I got to thinking about how spending time with them makes me feel normal somehow, like the fact that I am now a mother doesn’t mean that I’m not young and fun anymore. They do not treat Jack as a new appendage to be dealt with, worked around. They just come on in and pick him up, talk to him, treat him how we treat him. It’s so lovely having them around, so lovely having friends that really love, enjoy and have a genuine interest in our kid – our family. We’ve gotten into the habit of referring to “Uncle Matt” when we talk to Jack, which we didn’t even get permission to do. I mean, he has his own “real” nieces and nephews. But I’ll bet in a few years when Jack starts to be able to think a little more shrewdly he’ll want to know whose brother is Uncle Matt?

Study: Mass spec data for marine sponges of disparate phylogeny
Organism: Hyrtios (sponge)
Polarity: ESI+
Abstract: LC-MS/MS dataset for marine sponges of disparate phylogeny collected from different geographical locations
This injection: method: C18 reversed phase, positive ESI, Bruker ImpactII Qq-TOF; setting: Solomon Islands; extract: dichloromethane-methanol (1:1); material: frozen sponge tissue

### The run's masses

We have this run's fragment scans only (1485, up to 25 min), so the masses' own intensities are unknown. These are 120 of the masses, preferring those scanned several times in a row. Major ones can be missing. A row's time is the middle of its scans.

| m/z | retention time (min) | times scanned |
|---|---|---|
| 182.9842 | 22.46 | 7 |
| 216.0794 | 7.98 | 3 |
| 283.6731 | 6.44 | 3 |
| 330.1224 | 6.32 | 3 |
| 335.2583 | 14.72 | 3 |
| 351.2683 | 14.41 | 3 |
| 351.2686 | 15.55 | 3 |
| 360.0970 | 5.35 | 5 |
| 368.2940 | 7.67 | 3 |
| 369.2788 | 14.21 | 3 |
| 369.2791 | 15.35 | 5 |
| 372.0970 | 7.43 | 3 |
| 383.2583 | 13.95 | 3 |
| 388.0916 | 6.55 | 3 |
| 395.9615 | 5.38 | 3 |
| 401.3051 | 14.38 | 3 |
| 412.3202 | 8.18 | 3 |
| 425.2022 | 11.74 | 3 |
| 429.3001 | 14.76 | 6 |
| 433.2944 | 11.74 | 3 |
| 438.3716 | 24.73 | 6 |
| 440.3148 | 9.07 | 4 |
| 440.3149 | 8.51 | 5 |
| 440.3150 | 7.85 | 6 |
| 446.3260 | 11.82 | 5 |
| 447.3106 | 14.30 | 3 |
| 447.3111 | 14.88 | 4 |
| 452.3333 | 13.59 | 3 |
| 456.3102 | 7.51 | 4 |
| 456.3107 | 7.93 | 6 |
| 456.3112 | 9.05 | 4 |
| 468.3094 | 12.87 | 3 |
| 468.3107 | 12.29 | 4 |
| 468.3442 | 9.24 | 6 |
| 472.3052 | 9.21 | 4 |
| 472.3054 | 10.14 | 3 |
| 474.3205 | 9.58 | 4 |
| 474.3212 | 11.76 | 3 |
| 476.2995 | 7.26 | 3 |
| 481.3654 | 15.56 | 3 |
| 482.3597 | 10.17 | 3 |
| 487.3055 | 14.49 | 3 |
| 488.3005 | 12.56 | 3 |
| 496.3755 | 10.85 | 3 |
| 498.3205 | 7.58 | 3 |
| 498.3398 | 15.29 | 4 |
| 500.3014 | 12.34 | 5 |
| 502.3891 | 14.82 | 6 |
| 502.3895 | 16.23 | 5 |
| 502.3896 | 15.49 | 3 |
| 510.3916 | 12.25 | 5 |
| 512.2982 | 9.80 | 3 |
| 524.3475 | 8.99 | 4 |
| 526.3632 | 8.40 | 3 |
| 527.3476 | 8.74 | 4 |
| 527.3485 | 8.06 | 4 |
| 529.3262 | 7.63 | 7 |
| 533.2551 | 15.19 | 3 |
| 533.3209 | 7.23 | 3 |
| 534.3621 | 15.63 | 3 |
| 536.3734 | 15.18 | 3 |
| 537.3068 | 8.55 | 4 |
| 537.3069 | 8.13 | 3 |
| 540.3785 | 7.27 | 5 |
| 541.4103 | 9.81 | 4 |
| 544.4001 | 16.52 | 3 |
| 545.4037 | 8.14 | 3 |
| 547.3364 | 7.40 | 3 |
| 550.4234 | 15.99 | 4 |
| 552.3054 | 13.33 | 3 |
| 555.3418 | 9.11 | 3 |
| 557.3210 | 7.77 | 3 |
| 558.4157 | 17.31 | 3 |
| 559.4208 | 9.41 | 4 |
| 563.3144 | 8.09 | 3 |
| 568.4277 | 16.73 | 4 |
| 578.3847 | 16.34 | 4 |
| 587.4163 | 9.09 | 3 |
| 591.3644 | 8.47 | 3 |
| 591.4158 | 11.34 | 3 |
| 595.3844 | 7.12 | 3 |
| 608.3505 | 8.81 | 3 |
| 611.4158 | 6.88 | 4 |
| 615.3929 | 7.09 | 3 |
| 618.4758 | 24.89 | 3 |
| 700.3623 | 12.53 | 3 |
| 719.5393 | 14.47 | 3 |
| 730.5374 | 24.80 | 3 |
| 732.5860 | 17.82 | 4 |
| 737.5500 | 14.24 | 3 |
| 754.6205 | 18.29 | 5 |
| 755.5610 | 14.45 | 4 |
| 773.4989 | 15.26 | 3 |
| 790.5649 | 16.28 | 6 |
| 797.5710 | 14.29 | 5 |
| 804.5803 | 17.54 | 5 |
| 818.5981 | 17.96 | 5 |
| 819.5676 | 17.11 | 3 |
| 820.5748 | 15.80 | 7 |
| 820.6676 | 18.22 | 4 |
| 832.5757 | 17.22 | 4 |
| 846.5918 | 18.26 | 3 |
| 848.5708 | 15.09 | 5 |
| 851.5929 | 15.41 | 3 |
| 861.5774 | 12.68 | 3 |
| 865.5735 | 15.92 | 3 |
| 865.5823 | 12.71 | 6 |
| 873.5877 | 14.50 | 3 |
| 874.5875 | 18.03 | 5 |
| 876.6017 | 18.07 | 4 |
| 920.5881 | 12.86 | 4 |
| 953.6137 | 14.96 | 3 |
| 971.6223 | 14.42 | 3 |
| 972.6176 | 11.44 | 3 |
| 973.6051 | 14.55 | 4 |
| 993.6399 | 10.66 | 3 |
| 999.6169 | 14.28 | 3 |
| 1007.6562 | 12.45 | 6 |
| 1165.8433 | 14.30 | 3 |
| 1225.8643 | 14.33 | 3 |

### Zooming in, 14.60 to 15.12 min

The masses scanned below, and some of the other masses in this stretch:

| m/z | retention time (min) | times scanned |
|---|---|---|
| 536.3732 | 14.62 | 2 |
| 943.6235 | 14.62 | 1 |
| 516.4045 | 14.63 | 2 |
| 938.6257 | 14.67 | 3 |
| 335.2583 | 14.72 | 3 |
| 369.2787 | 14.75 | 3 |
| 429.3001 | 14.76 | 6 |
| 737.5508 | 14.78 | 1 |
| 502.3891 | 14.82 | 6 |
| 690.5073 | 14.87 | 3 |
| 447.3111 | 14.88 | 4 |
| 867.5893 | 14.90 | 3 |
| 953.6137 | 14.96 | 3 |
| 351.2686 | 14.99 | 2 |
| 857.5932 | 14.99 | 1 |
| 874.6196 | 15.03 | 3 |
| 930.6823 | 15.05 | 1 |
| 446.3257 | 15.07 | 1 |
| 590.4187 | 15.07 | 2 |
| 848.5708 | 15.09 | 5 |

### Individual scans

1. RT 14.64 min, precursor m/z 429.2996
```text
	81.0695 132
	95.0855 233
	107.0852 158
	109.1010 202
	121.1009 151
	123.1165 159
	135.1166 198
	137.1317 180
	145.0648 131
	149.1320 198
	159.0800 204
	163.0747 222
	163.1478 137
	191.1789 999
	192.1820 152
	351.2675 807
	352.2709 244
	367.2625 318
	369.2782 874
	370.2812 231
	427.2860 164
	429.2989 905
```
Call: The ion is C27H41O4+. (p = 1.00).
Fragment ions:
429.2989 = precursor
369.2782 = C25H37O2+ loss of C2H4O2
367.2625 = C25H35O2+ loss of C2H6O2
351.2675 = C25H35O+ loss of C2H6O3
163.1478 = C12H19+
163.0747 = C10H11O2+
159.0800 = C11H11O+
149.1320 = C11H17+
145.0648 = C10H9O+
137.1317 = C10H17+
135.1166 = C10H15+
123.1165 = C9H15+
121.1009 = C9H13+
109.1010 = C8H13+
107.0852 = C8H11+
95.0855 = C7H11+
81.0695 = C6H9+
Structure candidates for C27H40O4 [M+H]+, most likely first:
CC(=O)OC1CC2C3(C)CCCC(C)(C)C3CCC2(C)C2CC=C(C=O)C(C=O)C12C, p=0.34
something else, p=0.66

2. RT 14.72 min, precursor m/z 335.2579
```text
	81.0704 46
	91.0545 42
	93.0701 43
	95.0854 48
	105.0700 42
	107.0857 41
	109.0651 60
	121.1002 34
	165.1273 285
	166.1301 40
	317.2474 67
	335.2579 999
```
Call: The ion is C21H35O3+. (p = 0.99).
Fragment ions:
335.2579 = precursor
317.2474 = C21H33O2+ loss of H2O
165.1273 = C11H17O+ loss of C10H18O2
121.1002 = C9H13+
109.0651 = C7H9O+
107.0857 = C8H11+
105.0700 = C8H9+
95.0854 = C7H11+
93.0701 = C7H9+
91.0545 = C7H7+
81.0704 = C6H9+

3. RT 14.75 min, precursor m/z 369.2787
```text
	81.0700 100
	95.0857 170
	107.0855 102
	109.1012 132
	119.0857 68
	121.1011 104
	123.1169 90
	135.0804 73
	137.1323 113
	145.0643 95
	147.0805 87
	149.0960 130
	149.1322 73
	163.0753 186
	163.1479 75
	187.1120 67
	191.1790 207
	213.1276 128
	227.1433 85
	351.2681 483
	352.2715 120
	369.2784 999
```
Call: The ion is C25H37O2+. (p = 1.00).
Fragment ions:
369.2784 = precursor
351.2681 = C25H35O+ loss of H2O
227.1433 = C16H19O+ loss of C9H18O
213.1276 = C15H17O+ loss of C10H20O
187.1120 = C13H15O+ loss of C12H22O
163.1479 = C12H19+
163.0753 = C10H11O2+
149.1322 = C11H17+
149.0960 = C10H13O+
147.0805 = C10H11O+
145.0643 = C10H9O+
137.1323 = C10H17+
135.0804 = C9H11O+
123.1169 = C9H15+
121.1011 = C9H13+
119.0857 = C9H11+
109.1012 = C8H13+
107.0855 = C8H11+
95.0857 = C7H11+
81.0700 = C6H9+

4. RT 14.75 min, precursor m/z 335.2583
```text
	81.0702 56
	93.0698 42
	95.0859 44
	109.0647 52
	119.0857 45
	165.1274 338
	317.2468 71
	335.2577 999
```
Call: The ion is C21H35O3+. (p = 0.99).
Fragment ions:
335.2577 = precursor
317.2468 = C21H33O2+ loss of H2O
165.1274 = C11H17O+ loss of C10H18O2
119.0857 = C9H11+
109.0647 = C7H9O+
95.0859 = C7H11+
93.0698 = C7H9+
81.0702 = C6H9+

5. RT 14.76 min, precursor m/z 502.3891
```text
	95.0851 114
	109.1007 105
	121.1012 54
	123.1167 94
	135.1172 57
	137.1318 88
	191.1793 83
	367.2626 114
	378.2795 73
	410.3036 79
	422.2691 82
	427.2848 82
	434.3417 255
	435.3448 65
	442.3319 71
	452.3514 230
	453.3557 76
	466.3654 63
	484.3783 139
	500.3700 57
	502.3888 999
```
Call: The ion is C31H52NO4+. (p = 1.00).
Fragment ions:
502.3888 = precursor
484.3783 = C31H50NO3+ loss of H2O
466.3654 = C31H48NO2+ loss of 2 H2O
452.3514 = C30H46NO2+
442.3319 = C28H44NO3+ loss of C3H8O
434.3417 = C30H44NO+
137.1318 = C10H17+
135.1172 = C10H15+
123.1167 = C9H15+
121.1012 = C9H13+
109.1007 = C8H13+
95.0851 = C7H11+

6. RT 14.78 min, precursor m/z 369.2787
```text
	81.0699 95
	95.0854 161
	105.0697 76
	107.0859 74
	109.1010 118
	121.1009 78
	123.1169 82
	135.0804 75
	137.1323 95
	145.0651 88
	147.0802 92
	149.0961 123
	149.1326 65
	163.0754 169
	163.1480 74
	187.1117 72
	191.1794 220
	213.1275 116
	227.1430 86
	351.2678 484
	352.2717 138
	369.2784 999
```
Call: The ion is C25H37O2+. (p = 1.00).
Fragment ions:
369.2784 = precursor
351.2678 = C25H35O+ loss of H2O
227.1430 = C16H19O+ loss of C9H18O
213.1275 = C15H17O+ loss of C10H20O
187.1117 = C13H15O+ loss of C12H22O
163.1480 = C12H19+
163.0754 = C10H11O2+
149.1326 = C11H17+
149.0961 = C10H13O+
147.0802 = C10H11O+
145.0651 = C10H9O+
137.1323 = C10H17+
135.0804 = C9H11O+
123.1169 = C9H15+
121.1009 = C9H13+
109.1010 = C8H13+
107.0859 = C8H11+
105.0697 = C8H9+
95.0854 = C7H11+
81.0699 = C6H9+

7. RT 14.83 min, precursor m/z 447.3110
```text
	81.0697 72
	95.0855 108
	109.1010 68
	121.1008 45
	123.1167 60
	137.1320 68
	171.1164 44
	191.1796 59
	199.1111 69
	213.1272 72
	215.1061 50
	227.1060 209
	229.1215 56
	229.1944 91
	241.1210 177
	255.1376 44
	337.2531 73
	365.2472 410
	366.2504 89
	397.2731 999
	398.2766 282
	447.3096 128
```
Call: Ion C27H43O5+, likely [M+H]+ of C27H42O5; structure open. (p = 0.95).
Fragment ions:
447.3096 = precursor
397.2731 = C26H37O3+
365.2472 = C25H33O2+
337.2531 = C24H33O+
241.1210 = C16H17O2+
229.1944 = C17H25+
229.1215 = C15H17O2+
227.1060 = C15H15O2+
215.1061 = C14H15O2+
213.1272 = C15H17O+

One.

This morning we celebrated Jack’s one month benchmark practically in tears of ecstasy because he slept from 11:00 last night until 6:18 am. When I pulled my leaden head off the pillow at the sound of his agitated pre-scream it vaguely occurred to me that there was natural light in the room, that I would not bump into the bassinet, foot of the bed, door frame as I usually do. When I took my sweet baby into his room to nurse I was completely awake and he just looked up at me with this tiny little pursed mouth and enormous slate blue eyes, his eyebrows raised up so the little wrinkles in his forehead appeared, as if to say, “this one’s for you, ma.” That is when I counted the amount of elapsed time and almost cried, feeling quite as much like like a normal person as I ever have.